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CLAUDE DELAVAL COBHAM
Exerpta Cypria
page 389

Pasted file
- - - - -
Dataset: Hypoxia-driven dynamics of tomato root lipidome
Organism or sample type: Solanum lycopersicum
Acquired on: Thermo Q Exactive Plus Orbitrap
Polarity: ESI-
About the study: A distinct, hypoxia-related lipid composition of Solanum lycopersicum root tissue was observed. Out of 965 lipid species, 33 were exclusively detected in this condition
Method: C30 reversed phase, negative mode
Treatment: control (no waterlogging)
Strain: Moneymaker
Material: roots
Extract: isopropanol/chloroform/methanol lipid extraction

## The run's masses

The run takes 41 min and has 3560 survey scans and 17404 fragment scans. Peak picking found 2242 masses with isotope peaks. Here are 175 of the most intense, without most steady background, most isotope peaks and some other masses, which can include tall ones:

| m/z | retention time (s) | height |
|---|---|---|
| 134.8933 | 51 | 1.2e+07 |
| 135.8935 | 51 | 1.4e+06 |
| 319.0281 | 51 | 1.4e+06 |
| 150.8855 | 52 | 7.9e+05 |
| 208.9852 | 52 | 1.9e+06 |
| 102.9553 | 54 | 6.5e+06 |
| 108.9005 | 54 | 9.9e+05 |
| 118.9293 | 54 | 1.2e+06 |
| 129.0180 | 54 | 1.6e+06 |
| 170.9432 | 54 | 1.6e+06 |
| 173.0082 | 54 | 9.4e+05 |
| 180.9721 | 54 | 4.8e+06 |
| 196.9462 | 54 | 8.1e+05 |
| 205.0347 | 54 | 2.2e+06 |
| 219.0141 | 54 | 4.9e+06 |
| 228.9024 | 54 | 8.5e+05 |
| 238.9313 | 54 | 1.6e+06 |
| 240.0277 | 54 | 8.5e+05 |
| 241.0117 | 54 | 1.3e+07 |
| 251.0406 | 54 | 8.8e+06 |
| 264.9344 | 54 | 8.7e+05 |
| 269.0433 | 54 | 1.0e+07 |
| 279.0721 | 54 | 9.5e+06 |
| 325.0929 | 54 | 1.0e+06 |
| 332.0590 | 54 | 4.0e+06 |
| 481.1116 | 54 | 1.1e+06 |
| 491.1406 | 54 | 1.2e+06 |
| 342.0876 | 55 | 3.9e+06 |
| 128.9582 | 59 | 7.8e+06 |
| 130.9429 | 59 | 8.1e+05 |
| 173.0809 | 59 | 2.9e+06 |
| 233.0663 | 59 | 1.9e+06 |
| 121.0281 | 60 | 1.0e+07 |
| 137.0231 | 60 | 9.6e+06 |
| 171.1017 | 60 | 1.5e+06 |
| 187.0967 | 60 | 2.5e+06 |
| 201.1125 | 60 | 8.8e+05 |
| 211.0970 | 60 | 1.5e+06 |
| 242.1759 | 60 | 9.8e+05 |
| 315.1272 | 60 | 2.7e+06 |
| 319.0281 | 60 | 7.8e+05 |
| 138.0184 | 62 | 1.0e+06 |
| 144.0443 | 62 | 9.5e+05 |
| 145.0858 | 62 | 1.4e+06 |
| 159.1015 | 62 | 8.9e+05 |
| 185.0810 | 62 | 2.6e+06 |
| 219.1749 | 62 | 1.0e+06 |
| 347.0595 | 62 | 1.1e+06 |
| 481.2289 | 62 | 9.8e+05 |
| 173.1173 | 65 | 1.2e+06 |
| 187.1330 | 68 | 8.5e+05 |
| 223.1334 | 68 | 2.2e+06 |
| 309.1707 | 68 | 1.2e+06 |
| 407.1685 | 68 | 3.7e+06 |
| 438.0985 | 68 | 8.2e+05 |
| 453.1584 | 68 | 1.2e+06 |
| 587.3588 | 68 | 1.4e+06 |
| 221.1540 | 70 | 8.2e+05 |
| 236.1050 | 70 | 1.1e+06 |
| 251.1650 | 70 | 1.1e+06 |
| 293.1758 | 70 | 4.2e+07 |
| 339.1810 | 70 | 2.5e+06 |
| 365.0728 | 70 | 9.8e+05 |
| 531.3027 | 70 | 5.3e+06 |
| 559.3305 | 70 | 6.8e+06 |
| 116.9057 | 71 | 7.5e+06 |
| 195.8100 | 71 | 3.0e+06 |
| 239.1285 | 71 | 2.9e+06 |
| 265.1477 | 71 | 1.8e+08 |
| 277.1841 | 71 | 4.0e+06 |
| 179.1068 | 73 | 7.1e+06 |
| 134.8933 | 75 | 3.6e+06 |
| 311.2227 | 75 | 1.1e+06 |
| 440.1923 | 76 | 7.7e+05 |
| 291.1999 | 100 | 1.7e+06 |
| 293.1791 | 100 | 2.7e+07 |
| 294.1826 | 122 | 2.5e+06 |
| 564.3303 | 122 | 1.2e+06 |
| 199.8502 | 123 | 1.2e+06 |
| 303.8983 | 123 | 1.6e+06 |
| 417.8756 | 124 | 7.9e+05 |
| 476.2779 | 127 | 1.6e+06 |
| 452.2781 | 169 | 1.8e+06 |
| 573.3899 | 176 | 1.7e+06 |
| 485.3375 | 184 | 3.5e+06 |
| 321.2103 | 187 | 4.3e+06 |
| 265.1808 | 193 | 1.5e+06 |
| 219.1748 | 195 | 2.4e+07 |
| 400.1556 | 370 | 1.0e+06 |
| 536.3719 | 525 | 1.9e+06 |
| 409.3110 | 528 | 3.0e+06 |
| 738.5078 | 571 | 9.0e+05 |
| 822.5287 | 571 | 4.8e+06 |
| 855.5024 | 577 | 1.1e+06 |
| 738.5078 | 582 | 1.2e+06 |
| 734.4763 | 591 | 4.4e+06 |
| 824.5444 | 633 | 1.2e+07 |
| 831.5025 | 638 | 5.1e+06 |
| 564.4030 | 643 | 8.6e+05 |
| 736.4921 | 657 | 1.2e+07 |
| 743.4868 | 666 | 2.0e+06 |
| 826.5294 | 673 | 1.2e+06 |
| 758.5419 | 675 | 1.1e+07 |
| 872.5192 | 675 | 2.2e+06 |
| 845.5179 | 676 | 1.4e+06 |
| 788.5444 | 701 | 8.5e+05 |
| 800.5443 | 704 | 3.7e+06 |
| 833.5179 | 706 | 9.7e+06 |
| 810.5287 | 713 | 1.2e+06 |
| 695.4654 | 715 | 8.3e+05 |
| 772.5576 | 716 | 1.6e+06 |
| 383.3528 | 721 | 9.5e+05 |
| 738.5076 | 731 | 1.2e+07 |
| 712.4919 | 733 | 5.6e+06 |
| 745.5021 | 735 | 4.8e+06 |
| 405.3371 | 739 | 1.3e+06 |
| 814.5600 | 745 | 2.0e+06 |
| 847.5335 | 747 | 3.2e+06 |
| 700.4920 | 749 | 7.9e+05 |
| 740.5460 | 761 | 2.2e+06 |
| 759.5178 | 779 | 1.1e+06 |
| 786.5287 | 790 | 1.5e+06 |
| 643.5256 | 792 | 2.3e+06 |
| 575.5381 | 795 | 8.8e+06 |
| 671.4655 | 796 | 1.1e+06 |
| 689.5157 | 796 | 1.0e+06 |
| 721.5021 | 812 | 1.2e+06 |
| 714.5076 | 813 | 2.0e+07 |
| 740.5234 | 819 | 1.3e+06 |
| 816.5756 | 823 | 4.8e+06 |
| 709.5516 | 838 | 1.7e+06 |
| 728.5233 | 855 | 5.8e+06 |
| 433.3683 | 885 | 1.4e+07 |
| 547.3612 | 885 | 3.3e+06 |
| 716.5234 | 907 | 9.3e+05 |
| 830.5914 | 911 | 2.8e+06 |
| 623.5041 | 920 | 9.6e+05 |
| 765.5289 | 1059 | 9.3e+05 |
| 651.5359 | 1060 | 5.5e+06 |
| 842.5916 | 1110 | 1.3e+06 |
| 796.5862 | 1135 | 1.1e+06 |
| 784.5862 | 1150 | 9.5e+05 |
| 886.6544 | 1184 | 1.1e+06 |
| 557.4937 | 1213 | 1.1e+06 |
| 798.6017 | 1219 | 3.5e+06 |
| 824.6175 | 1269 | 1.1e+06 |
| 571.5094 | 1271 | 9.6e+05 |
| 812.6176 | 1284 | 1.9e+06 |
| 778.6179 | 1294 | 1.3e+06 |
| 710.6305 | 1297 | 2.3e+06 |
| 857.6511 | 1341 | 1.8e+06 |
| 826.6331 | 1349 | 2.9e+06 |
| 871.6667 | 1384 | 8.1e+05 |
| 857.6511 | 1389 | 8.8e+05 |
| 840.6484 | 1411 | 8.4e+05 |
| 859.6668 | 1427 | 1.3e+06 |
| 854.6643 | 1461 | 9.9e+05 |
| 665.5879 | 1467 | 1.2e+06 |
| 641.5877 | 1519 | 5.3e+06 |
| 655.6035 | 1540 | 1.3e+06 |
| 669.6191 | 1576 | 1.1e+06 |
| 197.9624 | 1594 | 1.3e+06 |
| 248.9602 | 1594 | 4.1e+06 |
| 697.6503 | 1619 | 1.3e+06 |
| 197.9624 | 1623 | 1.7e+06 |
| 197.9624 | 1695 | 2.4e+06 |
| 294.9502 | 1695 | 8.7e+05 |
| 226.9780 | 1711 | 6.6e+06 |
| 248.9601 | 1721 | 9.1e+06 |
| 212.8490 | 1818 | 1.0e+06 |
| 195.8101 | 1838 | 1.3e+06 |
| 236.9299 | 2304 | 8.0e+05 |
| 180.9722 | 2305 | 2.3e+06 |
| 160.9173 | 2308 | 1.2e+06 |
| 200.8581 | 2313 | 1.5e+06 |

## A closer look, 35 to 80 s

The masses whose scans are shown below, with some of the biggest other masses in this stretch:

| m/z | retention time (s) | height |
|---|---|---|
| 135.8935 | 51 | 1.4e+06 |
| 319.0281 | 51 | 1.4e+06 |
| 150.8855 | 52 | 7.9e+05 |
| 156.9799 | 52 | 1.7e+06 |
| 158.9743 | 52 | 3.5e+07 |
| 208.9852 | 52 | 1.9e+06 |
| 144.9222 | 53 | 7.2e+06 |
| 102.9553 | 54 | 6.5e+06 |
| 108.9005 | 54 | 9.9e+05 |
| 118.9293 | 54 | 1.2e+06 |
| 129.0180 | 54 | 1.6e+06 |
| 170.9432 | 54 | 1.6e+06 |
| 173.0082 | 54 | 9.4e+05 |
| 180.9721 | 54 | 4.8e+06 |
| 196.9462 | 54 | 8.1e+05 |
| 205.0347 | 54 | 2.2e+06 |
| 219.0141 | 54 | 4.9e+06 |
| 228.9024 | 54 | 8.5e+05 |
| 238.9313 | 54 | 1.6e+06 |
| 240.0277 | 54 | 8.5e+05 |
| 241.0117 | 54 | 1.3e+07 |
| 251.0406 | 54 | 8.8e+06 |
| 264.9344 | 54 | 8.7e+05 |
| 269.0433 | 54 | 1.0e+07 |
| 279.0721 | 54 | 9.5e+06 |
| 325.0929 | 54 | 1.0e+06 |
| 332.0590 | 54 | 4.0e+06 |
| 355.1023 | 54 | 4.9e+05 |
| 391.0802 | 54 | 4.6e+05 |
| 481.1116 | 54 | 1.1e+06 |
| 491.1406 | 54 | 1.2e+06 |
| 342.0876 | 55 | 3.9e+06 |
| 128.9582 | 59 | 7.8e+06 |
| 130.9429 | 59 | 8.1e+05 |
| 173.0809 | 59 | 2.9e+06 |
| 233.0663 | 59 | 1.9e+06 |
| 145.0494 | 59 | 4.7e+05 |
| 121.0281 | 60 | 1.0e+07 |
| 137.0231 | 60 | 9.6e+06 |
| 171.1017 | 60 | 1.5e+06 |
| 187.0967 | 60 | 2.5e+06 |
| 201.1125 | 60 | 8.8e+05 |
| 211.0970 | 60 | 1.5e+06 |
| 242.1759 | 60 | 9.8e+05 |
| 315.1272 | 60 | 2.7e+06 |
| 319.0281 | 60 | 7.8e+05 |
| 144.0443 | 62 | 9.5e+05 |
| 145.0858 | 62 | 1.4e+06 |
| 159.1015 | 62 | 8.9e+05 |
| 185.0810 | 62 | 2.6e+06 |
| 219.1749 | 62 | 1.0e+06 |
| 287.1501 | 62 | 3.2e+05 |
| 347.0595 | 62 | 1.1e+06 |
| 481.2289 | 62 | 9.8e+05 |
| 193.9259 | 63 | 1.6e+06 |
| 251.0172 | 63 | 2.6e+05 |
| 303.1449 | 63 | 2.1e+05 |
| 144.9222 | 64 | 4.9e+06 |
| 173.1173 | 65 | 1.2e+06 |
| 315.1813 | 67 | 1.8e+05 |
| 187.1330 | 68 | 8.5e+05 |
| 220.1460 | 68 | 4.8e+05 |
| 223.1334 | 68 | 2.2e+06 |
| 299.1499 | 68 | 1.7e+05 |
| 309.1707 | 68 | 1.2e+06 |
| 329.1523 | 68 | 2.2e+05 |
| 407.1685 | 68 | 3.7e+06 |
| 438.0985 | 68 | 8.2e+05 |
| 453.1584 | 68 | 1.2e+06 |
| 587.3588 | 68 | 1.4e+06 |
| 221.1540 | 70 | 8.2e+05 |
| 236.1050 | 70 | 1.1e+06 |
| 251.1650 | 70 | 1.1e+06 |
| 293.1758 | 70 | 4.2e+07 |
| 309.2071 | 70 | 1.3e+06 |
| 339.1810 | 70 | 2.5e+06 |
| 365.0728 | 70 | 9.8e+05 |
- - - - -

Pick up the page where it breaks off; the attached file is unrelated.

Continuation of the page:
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We had searee entered the hay, when we observed, to the north-east, a lurid haze, as if the atmosphere was on fire : and suddenly, from that qnarter, a hurricane took us, that laid the Ceres upon her beam-ends. At the time of this squall, 1 endeavoured to ascertain the temperature of this blast. We found it so scorching, that the skin instantly peeled from our lips; a tendency to sneeze was excited, accompanied with great pain in the eyes, and chapping of the hands and face. The metallic scale of the thermometer, suspended in a port-hole to windward, was kept in a horizontal position by the violence of the gale; and the mercury, exposed to its full current, rese six degrees of Fahrenheit in two minutes, from eighty to eighty-six ; a singular consequence of north-east wind to Englishmen, accustomed to consider this as the coldest to which their island is exposed. All the coast of Cyprus, from Salines to Famagmsta, anciently Salamis, is liable to hot winds, from almost every point of the compass; from the north-east; from the east; from the south-cast; from the south; and south-west. The north-east, coming from the parched "deserts of Curdistan ; the east from the sands of Palmyra; the south-east, from the great desert of Arabia; and the south, and south-west, from Egypt and Libya. From the west, north-west, and north, the inhabitants are shut by high mountains, lying open to the beams of a scorching sun, reflected from a soil so white, that the glare is often sufficient to cause temporary blindness, without even the prospect of a single erae, beneath which one might hope for shade. In the middle of the day, few animals are seen in motion, except the lizard, seeming to sport with greatest pleasure where the sun is most powerful, and a species of long black serpents, abounding in Cyprus; one of these we killed, four feet three inches in length. Sometimes, also, a train of eamels may be noticed, grazing among dusty thistles and bitter herbs, while their drivers seek shelter from the burning noon. We found at anchor, in this bay, the Iphigenia, Captain Stackpole, from the fleet, with several transport-ships, waiting for supplies of cattle and water. On the following morning, June the seventh, about ten o'clock we landed, and carried our letters of recommendation to the different Consuls residing at Larntxa, about a mile from Salines towards the north. Here the principal families reside, although almost all commercial transactions are earned on at Salines. We dined at Larneca with onr own Consul, collecting, during our walk to and from his house, beneath the shelter of umbrellas, the few plants that occurred in onr way. In our subsequent visits, we soon found that the malaria we had witnessed from the deck of the Ceres, veiling all the harbour with its fearful mist, could not be approached with impunity. Our lamented friend, and exemplary commander, Captain Rnssel, was the first to experience its baneful influence; being seized with a fever, from which he never afterwards recovered. Indeed, the fevers of Cyprus, unlike those caught upon other shores of the Mediterranean, rarely intermit; they are almost always malignant. The strictest attention is therefore paid by the inhabitants to their diet. Fortunately for them, they have no butter on the island; and in hot weather they deem it fatal to oat fat meat or indeed flesh of any kind, unless boiled to a jelly. They likewise carefully abstain from eveiy sort of pastry; from eggs, cream, and milk. The island produees abundance of delicious apricots, from standard trees, having a much higher flavoni- than those of Rosetta., but equally dangerous to foreigners, and speedily eansing fever, if they be not sparingly used. Those of Famagusta are the most celebrated. They are sent, as aceeptable presents, to Nicotia, the capital. The apricots of Larneca are also fine, and may be purchased in the market at the small price of three shillings the bushel. Many different varieties of the gourd, or pumpkin, are used in Cyprus for vegetables at table. The young fruit is boiled, after being stuffed with rice. We found it refreshing and pleasant, partaking at the same time the CLARK Κ. 379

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